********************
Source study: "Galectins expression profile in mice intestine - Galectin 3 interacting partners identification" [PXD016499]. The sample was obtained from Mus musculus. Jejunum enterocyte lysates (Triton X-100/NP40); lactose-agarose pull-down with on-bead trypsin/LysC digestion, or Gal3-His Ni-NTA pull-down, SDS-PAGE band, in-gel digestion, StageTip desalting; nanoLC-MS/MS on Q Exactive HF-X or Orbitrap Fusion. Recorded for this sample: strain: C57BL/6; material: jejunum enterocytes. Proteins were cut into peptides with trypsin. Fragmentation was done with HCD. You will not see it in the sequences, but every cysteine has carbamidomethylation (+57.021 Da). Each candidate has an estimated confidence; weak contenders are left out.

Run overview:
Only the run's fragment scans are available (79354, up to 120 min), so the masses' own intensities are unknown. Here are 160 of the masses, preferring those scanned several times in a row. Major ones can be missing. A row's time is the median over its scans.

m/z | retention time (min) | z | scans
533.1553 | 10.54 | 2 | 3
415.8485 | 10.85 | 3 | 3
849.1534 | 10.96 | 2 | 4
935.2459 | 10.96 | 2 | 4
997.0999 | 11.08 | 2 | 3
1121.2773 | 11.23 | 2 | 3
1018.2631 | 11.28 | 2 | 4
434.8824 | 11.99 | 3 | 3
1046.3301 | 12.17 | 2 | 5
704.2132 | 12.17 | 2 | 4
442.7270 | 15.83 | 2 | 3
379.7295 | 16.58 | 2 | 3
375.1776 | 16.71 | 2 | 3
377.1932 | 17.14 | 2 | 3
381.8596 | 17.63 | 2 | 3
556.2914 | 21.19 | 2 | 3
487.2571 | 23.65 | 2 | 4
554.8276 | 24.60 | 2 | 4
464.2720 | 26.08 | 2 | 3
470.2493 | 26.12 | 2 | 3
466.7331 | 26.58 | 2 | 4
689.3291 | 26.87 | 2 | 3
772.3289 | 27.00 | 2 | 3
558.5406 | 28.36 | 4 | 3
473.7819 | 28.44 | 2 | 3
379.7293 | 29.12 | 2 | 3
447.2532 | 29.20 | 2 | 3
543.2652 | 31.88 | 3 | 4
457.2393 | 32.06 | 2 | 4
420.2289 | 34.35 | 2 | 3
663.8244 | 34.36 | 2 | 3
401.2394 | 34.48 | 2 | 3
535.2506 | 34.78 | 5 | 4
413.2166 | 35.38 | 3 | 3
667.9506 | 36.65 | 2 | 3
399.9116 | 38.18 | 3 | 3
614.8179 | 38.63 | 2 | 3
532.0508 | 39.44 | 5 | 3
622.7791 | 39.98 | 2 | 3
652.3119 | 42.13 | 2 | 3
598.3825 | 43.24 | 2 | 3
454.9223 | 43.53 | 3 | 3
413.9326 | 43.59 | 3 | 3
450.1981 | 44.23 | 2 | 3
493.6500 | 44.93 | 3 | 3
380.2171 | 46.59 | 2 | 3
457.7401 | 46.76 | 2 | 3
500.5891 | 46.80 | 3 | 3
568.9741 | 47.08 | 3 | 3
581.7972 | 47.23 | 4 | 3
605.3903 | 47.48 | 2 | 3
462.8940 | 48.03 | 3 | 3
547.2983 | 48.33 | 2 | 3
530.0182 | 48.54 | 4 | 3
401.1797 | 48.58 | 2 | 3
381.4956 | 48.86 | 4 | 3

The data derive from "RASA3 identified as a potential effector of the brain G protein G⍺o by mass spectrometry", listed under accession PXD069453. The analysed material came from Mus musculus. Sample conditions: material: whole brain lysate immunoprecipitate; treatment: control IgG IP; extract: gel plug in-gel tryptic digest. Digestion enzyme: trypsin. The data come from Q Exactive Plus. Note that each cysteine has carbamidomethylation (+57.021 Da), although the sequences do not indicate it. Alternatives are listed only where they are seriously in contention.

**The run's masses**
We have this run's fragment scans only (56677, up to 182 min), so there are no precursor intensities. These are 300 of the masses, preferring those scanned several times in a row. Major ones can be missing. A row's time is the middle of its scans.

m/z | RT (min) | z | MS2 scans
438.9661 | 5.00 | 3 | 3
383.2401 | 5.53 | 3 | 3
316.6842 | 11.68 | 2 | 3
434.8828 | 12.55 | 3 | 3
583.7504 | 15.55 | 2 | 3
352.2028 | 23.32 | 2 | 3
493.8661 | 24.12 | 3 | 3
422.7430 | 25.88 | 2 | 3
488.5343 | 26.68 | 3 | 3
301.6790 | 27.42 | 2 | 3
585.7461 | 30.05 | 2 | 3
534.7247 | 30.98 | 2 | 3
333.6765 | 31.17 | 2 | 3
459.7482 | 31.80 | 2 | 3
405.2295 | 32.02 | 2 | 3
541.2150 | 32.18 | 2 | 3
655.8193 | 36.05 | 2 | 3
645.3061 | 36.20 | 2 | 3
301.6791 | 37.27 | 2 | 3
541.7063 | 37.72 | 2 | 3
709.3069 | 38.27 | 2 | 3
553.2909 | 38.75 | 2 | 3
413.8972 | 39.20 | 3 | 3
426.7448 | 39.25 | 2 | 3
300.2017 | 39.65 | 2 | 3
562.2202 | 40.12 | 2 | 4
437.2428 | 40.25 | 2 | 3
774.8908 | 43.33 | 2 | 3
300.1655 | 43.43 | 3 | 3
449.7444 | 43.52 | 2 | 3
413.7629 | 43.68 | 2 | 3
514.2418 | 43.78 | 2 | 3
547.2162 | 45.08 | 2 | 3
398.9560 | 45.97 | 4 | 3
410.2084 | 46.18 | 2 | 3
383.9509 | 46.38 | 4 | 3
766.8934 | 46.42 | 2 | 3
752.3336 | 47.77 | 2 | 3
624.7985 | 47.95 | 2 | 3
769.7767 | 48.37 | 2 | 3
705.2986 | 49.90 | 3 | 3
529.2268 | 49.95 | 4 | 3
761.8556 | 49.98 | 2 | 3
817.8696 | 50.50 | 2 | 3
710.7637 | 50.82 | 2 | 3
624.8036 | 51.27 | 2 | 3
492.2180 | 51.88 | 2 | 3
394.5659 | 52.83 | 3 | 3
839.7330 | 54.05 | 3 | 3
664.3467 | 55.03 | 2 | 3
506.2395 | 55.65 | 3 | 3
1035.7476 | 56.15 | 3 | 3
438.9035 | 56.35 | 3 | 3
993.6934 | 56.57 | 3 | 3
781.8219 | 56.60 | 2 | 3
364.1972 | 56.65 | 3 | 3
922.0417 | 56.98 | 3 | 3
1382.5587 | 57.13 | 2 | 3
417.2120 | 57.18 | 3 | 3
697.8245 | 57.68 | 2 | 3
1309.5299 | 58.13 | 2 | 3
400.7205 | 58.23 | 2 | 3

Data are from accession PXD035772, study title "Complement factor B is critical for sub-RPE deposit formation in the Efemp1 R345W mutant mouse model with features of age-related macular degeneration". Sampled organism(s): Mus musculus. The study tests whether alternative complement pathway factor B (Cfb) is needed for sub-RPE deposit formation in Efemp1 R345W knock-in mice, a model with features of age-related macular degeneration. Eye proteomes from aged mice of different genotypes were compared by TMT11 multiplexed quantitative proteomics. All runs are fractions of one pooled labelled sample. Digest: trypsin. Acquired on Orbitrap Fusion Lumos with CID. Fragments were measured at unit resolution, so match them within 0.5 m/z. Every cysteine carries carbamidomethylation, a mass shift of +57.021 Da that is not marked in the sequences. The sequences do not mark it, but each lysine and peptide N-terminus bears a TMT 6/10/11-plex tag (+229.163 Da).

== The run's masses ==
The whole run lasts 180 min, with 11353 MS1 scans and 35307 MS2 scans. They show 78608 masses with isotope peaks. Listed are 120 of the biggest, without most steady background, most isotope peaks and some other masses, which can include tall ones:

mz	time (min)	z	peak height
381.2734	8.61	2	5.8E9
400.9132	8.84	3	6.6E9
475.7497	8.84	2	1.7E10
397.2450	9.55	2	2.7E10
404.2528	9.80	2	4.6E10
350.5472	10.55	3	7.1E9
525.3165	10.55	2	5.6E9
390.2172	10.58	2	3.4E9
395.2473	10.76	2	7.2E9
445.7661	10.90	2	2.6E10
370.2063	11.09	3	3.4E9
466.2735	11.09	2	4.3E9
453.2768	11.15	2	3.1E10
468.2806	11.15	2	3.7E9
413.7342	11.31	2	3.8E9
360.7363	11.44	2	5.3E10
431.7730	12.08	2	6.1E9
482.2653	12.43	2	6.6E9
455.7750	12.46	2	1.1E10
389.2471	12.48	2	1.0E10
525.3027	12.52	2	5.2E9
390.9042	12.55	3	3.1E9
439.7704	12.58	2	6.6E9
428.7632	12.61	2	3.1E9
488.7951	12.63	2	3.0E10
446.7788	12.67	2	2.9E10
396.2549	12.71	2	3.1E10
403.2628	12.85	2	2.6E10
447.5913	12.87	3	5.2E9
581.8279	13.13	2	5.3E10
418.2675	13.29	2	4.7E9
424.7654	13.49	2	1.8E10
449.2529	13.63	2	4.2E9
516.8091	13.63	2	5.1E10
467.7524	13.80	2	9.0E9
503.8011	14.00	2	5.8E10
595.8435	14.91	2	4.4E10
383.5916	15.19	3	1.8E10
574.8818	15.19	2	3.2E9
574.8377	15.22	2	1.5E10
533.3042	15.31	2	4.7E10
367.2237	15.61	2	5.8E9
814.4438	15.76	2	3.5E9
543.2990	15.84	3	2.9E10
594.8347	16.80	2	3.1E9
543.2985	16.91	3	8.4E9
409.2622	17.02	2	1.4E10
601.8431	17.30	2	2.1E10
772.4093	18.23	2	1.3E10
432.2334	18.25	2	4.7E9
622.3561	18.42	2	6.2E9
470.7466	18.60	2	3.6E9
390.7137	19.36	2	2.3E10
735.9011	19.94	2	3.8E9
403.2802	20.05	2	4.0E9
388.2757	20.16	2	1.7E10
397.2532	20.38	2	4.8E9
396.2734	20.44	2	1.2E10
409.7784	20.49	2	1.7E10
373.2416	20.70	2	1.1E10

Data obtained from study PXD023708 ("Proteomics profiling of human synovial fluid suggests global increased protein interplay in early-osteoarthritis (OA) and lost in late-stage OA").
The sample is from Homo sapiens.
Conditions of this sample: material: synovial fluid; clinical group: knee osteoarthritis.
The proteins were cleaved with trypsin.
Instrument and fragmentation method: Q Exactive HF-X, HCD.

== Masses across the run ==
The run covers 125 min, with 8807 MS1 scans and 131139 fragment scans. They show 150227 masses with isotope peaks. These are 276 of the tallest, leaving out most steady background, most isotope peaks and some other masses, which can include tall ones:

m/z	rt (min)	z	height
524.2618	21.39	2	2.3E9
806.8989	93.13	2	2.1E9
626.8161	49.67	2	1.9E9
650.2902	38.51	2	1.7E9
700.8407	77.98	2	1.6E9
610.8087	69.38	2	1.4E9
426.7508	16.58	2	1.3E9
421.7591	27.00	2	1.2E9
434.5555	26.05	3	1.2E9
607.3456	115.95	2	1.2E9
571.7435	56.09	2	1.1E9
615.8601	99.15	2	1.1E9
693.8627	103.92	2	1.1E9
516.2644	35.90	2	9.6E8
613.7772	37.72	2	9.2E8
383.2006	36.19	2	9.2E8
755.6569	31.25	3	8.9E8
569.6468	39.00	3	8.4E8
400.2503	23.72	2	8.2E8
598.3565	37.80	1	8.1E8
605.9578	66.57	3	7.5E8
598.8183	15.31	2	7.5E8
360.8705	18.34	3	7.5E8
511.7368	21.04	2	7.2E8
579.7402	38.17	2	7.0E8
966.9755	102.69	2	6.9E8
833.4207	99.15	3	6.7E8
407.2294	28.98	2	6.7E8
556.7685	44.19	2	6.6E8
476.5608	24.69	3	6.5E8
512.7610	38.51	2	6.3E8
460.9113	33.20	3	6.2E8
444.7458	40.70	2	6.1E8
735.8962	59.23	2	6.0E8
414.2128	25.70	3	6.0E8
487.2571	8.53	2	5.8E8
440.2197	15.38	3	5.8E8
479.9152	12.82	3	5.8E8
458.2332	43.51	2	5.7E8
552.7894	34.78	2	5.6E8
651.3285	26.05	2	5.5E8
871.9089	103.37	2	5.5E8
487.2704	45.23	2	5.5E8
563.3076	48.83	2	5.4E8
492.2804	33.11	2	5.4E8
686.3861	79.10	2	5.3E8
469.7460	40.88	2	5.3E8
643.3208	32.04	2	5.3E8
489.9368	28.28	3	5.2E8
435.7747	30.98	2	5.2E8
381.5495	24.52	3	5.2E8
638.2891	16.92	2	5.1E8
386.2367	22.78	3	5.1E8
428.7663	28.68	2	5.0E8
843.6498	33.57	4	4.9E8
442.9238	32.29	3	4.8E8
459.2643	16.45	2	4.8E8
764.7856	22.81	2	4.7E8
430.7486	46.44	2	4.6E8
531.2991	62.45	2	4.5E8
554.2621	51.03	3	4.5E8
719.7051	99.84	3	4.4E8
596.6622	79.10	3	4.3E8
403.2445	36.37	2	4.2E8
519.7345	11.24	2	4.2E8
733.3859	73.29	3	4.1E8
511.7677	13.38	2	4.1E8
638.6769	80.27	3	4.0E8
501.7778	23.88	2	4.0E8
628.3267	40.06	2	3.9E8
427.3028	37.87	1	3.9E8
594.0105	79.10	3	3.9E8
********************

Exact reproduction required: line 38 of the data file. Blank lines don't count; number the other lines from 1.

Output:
413.2166 | 35.38 | 3 | 3